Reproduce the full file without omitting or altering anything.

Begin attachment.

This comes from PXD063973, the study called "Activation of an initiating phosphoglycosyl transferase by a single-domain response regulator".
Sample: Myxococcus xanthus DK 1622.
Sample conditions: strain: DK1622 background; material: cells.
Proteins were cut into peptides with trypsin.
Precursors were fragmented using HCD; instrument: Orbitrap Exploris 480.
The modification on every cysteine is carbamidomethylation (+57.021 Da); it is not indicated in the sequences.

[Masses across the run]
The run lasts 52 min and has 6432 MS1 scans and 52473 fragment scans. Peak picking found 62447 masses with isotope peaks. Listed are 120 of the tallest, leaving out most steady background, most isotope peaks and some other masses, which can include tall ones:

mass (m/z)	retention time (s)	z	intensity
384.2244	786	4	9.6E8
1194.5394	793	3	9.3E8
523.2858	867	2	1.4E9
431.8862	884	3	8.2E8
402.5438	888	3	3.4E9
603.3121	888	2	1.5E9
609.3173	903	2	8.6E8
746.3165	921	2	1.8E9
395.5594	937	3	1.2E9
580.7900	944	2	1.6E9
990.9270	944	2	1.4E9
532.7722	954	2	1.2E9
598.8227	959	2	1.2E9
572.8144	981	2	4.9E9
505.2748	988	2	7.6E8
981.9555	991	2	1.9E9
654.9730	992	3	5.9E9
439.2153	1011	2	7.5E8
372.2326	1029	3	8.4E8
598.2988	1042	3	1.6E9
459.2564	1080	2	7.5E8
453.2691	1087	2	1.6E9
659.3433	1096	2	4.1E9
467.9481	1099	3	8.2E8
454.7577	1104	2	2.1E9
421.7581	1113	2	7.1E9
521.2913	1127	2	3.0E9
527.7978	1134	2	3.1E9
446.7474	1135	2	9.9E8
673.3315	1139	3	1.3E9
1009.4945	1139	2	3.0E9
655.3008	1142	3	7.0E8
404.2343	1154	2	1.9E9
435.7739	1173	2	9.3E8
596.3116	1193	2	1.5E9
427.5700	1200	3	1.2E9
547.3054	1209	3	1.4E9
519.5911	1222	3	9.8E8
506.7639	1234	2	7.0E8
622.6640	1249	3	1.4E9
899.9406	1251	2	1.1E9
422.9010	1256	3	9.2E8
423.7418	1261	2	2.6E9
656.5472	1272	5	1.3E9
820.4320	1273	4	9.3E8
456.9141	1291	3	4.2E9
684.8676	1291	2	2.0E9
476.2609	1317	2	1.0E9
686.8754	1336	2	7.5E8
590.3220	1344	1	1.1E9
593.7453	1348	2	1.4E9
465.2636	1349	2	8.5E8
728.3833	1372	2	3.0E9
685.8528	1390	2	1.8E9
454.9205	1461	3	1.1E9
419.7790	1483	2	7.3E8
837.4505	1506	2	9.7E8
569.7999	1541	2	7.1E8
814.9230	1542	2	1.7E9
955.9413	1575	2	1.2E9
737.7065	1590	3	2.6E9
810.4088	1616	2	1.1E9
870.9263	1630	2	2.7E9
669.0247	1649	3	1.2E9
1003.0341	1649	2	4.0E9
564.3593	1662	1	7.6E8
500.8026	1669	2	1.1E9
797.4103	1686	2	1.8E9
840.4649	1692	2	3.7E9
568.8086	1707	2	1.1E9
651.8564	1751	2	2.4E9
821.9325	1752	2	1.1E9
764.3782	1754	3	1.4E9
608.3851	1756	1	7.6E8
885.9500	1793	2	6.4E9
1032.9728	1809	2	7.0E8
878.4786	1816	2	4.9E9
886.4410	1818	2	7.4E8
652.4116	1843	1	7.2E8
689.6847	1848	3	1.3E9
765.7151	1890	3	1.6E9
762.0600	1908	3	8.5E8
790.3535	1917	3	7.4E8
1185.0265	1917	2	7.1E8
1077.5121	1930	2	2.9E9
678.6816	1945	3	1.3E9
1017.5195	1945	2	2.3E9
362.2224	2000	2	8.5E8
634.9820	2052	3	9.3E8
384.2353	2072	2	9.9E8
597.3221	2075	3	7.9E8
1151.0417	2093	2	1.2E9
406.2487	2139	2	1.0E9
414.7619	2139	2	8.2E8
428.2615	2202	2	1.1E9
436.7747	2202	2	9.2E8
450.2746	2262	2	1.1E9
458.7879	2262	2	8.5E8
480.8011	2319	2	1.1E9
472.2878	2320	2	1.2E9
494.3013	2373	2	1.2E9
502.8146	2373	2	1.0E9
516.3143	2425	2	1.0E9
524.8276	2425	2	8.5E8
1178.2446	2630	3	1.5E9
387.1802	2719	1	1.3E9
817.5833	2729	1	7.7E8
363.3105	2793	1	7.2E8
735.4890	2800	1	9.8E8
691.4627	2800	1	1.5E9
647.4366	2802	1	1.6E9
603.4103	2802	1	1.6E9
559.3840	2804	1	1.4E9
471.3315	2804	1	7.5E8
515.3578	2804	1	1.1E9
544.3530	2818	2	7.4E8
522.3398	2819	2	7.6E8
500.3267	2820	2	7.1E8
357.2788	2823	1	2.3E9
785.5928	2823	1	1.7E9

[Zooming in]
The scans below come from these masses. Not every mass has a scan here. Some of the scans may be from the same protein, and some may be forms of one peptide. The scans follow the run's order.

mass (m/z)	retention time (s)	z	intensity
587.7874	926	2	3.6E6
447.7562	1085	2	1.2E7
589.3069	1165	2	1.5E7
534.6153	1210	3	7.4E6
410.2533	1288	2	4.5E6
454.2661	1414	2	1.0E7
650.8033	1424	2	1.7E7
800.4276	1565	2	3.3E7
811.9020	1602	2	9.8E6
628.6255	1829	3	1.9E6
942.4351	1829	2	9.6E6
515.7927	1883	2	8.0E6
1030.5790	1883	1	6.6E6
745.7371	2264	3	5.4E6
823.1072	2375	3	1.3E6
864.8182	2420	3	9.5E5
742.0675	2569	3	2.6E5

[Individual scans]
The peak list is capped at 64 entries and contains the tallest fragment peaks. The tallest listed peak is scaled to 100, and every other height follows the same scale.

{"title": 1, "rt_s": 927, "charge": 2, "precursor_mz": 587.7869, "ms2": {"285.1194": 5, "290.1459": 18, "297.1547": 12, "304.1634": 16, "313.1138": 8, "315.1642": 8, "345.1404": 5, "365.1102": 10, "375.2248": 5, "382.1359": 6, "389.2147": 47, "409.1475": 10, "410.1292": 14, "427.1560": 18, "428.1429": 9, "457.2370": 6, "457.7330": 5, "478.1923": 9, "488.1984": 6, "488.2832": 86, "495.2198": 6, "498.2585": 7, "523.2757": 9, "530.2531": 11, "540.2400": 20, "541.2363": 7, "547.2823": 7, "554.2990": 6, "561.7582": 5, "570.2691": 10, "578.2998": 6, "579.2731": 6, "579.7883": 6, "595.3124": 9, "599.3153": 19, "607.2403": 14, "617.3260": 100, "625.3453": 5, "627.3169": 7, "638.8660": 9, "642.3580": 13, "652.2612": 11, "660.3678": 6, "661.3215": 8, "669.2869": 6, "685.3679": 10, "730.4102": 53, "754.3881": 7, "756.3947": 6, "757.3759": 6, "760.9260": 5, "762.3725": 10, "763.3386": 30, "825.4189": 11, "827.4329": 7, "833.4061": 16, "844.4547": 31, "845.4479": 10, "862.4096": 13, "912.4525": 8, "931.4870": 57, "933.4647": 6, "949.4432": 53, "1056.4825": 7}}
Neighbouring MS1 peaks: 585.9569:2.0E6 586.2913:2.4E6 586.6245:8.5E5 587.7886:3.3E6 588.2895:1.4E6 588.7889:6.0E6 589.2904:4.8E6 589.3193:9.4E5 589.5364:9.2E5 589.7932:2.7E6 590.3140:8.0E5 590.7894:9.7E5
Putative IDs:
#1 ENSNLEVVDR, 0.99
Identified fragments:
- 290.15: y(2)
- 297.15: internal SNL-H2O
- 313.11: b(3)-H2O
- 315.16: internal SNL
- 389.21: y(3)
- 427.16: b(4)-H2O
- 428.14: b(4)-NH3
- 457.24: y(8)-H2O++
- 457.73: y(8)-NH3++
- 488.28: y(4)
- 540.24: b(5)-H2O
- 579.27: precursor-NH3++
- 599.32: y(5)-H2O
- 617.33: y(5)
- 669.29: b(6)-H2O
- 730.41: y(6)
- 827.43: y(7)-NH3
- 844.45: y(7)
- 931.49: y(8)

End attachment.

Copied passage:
This comes from PXD063973, the study called "Activation of an initiating phosphoglycosyl transferase by a single-domain response regulator".
Sample: Myxococcus xanthus DK 1622.
Sample conditions: strain: DK1622 background; material: cells.
Proteins were cut into peptides with trypsin.
Precursors were fragmented using HCD; instrument: Orbitrap Exploris 480.
The modification on every cysteine is carbamidomethylation (+57.021 Da); it is not indicated in the sequences.

[Masses across the run]
The run lasts 52 min and has 6432 MS1 scans and 52473 fragment scans. Peak picking found 62447 masses with isotope peaks. Listed are 120 of the tallest, leaving out most steady background, most isotope peaks and some other masses, which can include tall ones:

mass (m/z)	retention time (s)	z	intensity
384.2244	786	4	9.6E8
1194.5394	793	3	9.3E8
523.2858	867	2	1.4E9
431.8862	884	3	8.2E8
402.5438	888	3	3.4E9
603.3121	888	2	1.5E9
609.3173	903	2	8.6E8
746.3165	921	2	1.8E9
395.5594	937	3	1.2E9
580.7900	944	2	1.6E9
990.9270	944	2	1.4E9
532.7722	954	2	1.2E9
598.8227	959	2	1.2E9
572.8144	981	2	4.9E9
505.2748	988	2	7.6E8
981.9555	991	2	1.9E9
654.9730	992	3	5.9E9
439.2153	1011	2	7.5E8
372.2326	1029	3	8.4E8
598.2988	1042	3	1.6E9
459.2564	1080	2	7.5E8
453.2691	1087	2	1.6E9
659.3433	1096	2	4.1E9
467.9481	1099	3	8.2E8
454.7577	1104	2	2.1E9
421.7581	1113	2	7.1E9
521.2913	1127	2	3.0E9
527.7978	1134	2	3.1E9
446.7474	1135	2	9.9E8
673.3315	1139	3	1.3E9
1009.4945	1139	2	3.0E9
655.3008	1142	3	7.0E8
404.2343	1154	2	1.9E9
435.7739	1173	2	9.3E8
596.3116	1193	2	1.5E9
427.5700	1200	3	1.2E9
547.3054	1209	3	1.4E9
519.5911	1222	3	9.8E8
506.7639	1234	2	7.0E8
622.6640	1249	3	1.4E9
899.9406	1251	2	1.1E9
422.9010	1256	3	9.2E8
423.7418	1261	2	2.6E9
656.5472	1272	5	1.3E9
820.4320	1273	4	9.3E8
456.9141	1291	3	4.2E9
684.8676	1291	2	2.0E9
476.2609	1317	2	1.0E9
686.8754	1336	2	7.5E8
590.3220	1344	1	1.1E9
593.7453	1348	2	1.4E9
465.2636	1349	2	8.5E8
728.3833	1372	2	3.0E9
685.8528	1390	2	1.8E9
454.9205	1461	3	1.1E9
419.7790	1483	2	7.3E8
837.4505	1506	2	9.7E8
569.7999	1541	2	7.1E8
814.9230	1542	2	1.7E9
955.9413	1575	2	1.2E9
737.7065	1590	3	2.6E9
810.4088	1616	2	1.1E9
870.9263	1630	2	2.7E9
669.0247	1649	3	1.2E9
1003.0341	1649	2	4.0E9
564.3593	1662	1	7.6E8
500.8026	1669	2	1.1E9
797.4103	1686	2	1.8E9
840.4649	1692	2	3.7E9
568.8086	1707	2	1.1E9
651.8564	1751	2	2.4E9
821.9325	1752	2	1.1E9
764.3782	1754	3	1.4E9
608.3851	1756	1	7.6E8
885.9500	1793	2	6.4E9
1032.9728	1809	2	7.0E8
878.4786	1816	2	4.9E9
886.4410	1818	2	7.4E8
652.4116	1843	1	7.2E8
689.6847	1848	3	1.3E9
765.7151	1890	3	1.6E9
762.0600	1908	3	8.5E8
790.3535	1917	3	7.4E8
1185.0265	1917	2	7.1E8
1077.5121	1930	2	2.9E9
678.6816	1945	3	1.3E9
1017.5195	1945	2	2.3E9
362.2224	2000	2	8.5E8
634.9820	2052	3	9.3E8
384.2353	2072	2	9.9E8
597.3221	2075	3	7.9E8
1151.0417	2093	2	1.2E9
406.2487	2139	2	1.0E9
414.7619	2139	2	8.2E8
428.2615	2202	2	1.1E9
436.7747	2202	2	9.2E8
450.2746	2262	2	1.1E9
458.7879	2262	2	8.5E8
480.8011	2319	2	1.1E9
472.2878	2320	2	1.2E9
494.3013	2373	2	1.2E9
502.8146	2373	2	1.0E9
516.3143	2425	2	1.0E9
524.8276	2425	2	8.5E8
1178.2446	2630	3	1.5E9
387.1802	2719	1	1.3E9
817.5833	2729	1	7.7E8
363.3105	2793	1	7.2E8
735.4890	2800	1	9.8E8
691.4627	2800	1	1.5E9
647.4366	2802	1	1.6E9
603.4103	2802	1	1.6E9
559.3840	2804	1	1.4E9
471.3315	2804	1	7.5E8
515.3578	2804	1	1.1E9
544.3530	2818	2	7.4E8
522.3398	2819	2	7.6E8
500.3267	2820	2	7.1E8
357.2788	2823	1	2.3E9
785.5928	2823	1	1.7E9

[Zooming in]
The scans below come from these masses. Not every mass has a scan here. Some of the scans may be from the same protein, and some may be forms of one peptide. The scans follow the run's order.

mass (m/z)	retention time (s)	z	intensity
587.7874	926	2	3.6E6
447.7562	1085	2	1.2E7
589.3069	1165	2	1.5E7
534.6153	1210	3	7.4E6
410.2533	1288	2	4.5E6
454.2661	1414	2	1.0E7
650.8033	1424	2	1.7E7
800.4276	1565	2	3.3E7
811.9020	1602	2	9.8E6
628.6255	1829	3	1.9E6
942.4351	1829	2	9.6E6
515.7927	1883	2	8.0E6
1030.5790	1883	1	6.6E6
745.7371	2264	3	5.4E6
823.1072	2375	3	1.3E6
864.8182	2420	3	9.5E5
742.0675	2569	3	2.6E5

[Individual scans]
The peak list is capped at 64 entries and contains the tallest fragment peaks. The tallest listed peak is scaled to 100, and every other height follows the same scale.

{"title": 1, "rt_s": 927, "charge": 2, "precursor_mz": 587.7869, "ms2": {"285.1194": 5, "290.1459": 18, "297.1547": 12, "304.1634": 16, "313.1138": 8, "315.1642": 8, "345.1404": 5, "365.1102": 10, "375.2248": 5, "382.1359": 6, "389.2147": 47, "409.1475": 10, "410.1292": 14, "427.1560": 18, "428.1429": 9, "457.2370": 6, "457.7330": 5, "478.1923": 9, "488.1984": 6, "488.2832": 86, "495.2198": 6, "498.2585": 7, "523.2757": 9, "530.2531": 11, "540.2400": 20, "541.2363": 7, "547.2823": 7, "554.2990": 6, "561.7582": 5, "570.2691": 10, "578.2998": 6, "579.2731": 6, "579.7883": 6, "595.3124": 9, "599.3153": 19, "607.2403": 14, "617.3260": 100, "625.3453": 5, "627.3169": 7, "638.8660": 9, "642.3580": 13, "652.2612": 11, "660.3678": 6, "661.3215": 8, "669.2869": 6, "685.3679": 10, "730.4102": 53, "754.3881": 7, "756.3947": 6, "757.3759": 6, "760.9260": 5, "762.3725": 10, "763.3386": 30, "825.4189": 11, "827.4329": 7, "833.4061": 16, "844.4547": 31, "845.4479": 10, "862.4096": 13, "912.4525": 8, "931.4870": 57, "933.4647": 6, "949.4432": 53, "1056.4825": 7}}
Neighbouring MS1 peaks: 585.9569:2.0E6 586.2913:2.4E6 586.6245:8.5E5 587.7886:3.3E6 588.2895:1.4E6 588.7889:6.0E6 589.2904:4.8E6 589.3193:9.4E5 589.5364:9.2E5 589.7932:2.7E6 590.3140:8.0E5 590.7894:9.7E5
Putative IDs:
#1 ENSNLEVVDR, 0.99
Identified fragments:
- 290.15: y(2)
- 297.15: internal SNL-H2O
- 313.11: b(3)-H2O
- 315.16: internal SNL
- 389.21: y(3)
- 427.16: b(4)-H2O
- 428.14: b(4)-NH3
- 457.24: y(8)-H2O++
- 457.73: y(8)-NH3++
- 488.28: y(4)
- 540.24: b(5)-H2O
- 579.27: precursor-NH3++
- 599.32: y(5)-H2O
- 617.33: y(5)
- 669.29: b(6)-H2O
- 730.41: y(6)
- 827.43: y(7)-NH3
- 844.45: y(7)
- 931.49: y(8)